The answer, briefly, is that the same people who ruined the global economy are still running things, and have mounted a ferocious effort to destroy public sector unions throughout the world, a classic case of blaming the victims for their own crimes.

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Wednesday, March 2, 2011

Link of the Day Mar 2 2011: Chris Hedges writes in truthdig that the key to changing the world lies with an aroused public, as North Africa and Wisconsin are showing right now. Read his article.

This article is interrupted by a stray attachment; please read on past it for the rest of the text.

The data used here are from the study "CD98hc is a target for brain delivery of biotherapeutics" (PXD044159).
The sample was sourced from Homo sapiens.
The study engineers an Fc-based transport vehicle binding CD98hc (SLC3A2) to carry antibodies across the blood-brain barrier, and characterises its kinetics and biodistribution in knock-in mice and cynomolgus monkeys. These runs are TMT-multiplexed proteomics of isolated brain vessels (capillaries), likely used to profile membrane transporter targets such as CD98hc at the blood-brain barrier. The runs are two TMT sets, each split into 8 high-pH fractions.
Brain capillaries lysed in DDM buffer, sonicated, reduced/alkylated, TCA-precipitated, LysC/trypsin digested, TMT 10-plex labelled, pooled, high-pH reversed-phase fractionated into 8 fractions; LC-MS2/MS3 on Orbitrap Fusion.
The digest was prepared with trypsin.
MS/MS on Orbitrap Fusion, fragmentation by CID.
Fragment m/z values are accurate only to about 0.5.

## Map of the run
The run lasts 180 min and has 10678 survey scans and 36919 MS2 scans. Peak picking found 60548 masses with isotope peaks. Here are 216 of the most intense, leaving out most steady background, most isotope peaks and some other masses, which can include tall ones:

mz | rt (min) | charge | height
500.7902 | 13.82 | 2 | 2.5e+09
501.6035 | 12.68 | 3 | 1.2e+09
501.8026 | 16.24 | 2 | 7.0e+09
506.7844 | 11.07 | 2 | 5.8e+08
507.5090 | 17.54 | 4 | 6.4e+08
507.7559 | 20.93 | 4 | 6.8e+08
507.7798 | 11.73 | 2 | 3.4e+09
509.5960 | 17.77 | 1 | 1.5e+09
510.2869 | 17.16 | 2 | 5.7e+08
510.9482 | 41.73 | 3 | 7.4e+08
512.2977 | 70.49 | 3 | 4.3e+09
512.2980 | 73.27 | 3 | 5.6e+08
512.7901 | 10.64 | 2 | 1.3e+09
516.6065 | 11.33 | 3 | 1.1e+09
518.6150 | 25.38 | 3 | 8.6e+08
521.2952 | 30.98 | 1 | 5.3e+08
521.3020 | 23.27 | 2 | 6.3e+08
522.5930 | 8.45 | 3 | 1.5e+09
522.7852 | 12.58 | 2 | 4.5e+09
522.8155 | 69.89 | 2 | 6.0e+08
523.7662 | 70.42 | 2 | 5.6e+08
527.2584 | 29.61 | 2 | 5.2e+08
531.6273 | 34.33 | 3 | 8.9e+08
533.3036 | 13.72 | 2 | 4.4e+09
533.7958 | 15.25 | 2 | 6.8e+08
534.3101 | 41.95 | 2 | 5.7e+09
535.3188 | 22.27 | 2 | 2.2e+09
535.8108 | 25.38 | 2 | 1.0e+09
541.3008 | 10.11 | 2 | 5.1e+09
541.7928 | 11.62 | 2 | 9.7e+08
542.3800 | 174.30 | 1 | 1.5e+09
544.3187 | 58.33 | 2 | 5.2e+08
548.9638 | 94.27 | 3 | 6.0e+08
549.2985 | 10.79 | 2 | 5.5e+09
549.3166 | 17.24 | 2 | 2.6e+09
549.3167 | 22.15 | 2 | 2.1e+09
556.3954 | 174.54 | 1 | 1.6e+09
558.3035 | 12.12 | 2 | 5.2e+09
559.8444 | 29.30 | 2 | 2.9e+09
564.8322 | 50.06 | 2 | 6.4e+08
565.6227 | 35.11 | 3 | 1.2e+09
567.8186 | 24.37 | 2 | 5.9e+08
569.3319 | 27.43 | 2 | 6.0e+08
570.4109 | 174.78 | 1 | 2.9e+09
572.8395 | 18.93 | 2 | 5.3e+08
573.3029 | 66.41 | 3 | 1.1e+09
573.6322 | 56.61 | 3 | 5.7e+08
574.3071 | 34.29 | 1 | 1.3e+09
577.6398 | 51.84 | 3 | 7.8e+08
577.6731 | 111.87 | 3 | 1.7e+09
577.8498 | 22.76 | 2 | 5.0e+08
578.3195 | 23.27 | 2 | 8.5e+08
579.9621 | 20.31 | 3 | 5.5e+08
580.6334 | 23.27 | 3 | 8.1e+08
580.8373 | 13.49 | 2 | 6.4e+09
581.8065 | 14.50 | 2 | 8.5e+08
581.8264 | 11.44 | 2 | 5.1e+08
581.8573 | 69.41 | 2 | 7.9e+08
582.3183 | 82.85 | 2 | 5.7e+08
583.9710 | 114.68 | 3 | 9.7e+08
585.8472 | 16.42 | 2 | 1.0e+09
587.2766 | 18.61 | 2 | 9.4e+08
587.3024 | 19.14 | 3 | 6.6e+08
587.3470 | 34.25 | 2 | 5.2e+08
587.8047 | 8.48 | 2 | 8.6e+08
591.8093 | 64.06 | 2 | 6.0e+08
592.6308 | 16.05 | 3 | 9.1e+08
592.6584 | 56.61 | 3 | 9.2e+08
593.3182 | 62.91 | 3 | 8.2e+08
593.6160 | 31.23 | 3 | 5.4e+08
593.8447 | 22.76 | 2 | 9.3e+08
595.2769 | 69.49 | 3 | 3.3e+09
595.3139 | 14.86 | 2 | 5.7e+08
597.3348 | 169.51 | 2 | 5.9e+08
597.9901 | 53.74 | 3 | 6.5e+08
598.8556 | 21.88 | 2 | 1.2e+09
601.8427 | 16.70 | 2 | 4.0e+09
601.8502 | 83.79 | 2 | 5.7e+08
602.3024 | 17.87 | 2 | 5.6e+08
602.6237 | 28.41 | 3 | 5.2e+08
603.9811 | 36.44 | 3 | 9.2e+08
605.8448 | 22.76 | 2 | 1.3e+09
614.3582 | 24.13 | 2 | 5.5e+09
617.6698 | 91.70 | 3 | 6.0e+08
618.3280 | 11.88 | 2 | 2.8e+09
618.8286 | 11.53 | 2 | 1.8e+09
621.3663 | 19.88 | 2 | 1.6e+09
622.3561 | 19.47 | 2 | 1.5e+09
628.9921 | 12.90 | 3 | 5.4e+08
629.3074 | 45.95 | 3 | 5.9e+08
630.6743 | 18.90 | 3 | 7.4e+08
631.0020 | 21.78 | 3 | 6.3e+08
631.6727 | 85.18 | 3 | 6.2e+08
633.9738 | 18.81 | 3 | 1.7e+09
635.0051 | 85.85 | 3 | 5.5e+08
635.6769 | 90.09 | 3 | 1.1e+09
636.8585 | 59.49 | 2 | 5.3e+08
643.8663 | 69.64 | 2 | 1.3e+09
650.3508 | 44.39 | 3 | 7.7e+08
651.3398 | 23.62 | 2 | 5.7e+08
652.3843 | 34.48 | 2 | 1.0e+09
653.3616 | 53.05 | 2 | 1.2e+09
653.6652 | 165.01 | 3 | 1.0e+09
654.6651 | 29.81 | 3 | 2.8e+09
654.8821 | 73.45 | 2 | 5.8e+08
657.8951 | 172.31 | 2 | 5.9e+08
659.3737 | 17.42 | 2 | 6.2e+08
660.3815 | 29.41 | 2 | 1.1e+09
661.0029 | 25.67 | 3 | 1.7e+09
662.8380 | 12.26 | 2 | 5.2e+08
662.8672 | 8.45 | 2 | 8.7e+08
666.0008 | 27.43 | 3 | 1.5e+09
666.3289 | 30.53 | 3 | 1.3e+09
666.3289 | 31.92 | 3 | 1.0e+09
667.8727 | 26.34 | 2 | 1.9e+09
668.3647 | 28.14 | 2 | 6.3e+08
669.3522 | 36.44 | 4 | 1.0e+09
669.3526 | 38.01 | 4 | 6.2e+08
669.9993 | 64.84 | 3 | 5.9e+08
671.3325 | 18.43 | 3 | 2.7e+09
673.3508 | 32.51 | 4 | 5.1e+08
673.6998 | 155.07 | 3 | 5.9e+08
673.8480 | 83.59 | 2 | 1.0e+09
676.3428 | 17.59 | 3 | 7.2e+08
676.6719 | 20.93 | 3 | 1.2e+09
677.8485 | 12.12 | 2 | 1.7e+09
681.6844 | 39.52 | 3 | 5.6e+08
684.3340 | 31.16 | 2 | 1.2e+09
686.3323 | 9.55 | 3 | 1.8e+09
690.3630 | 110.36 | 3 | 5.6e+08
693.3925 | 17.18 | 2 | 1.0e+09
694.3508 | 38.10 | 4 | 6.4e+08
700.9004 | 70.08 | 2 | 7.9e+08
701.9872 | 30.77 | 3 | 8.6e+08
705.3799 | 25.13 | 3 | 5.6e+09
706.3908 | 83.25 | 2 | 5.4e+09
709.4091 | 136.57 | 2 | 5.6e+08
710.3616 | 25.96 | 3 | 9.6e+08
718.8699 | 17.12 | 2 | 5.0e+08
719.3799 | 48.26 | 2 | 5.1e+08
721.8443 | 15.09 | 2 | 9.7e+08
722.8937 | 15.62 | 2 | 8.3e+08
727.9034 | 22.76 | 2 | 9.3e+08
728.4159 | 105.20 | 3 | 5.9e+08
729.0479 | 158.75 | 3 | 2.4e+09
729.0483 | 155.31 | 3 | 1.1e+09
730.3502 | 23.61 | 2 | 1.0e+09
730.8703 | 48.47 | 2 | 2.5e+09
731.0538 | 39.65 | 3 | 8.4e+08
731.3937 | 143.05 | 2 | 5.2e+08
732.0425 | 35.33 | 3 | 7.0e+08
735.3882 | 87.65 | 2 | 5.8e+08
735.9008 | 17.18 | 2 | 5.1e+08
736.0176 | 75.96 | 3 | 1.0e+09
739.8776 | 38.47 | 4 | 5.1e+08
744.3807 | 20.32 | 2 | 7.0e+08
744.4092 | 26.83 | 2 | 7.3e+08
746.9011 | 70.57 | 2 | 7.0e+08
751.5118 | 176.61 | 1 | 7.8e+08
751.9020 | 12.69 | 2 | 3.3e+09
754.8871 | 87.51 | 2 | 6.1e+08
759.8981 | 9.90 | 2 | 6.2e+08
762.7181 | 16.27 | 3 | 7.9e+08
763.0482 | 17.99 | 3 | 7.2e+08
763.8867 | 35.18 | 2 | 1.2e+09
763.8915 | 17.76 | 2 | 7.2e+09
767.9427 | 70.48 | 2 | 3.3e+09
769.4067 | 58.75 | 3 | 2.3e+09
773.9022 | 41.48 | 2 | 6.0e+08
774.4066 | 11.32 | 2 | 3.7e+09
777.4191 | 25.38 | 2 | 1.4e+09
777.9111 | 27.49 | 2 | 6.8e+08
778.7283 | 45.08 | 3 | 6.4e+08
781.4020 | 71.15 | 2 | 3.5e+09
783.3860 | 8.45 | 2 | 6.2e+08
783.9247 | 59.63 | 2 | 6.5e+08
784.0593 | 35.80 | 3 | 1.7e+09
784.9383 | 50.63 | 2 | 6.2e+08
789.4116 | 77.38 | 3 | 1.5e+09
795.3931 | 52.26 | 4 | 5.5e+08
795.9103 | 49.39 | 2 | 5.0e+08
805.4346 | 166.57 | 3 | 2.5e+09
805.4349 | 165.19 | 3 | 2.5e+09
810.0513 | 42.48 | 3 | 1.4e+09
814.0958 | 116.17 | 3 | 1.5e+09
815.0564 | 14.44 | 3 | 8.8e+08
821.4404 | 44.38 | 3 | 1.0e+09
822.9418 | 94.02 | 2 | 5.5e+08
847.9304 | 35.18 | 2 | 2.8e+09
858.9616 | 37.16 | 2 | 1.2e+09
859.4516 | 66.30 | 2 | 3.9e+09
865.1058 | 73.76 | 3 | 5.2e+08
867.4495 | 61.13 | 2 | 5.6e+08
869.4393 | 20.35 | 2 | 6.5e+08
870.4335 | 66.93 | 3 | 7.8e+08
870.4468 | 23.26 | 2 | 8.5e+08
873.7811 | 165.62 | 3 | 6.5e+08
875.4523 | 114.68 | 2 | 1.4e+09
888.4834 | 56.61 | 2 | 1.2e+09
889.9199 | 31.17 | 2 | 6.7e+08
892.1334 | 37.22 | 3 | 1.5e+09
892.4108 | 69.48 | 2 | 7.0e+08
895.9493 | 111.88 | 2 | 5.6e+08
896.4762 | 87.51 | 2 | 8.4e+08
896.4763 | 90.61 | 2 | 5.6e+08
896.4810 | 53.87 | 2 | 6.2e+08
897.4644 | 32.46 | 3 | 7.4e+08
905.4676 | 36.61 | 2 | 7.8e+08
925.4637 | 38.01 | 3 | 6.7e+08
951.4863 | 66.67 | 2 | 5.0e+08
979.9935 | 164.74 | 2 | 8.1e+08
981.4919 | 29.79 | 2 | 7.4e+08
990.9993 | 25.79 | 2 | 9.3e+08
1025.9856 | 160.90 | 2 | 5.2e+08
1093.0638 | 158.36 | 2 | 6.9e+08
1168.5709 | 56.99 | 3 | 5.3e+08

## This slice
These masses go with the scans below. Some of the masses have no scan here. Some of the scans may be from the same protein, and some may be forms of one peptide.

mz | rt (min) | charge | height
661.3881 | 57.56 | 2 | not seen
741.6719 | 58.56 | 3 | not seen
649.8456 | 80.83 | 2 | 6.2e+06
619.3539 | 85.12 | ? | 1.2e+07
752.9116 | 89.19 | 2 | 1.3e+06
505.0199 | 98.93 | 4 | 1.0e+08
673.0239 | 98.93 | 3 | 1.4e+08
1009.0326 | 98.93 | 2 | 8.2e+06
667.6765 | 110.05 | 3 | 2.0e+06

(“We are wasting $700 million a day to pay for the wars in Iraq and Afghanistan, while our teachers, firefighters and police lose their jobs, while we slash basic assistance programs for the poor, children and the elderly, while we turn our backs on the some 3 million people being pushed from their homes by foreclosures and bank repossessions and while we do nothing to help the one in six American workers who cannot find work. These wars have taken hundreds of thousands of lives. They have pushed millions into refugee or displacement camps. They have left young men and women severely crippled and maimed. They have turned our nation into an isolated pariah, fueling the very terrorism we seek to defeat. And they cannot be won. The sooner we leave Iraq and Afghanistan the sooner we will save others and finally save ourselves.”)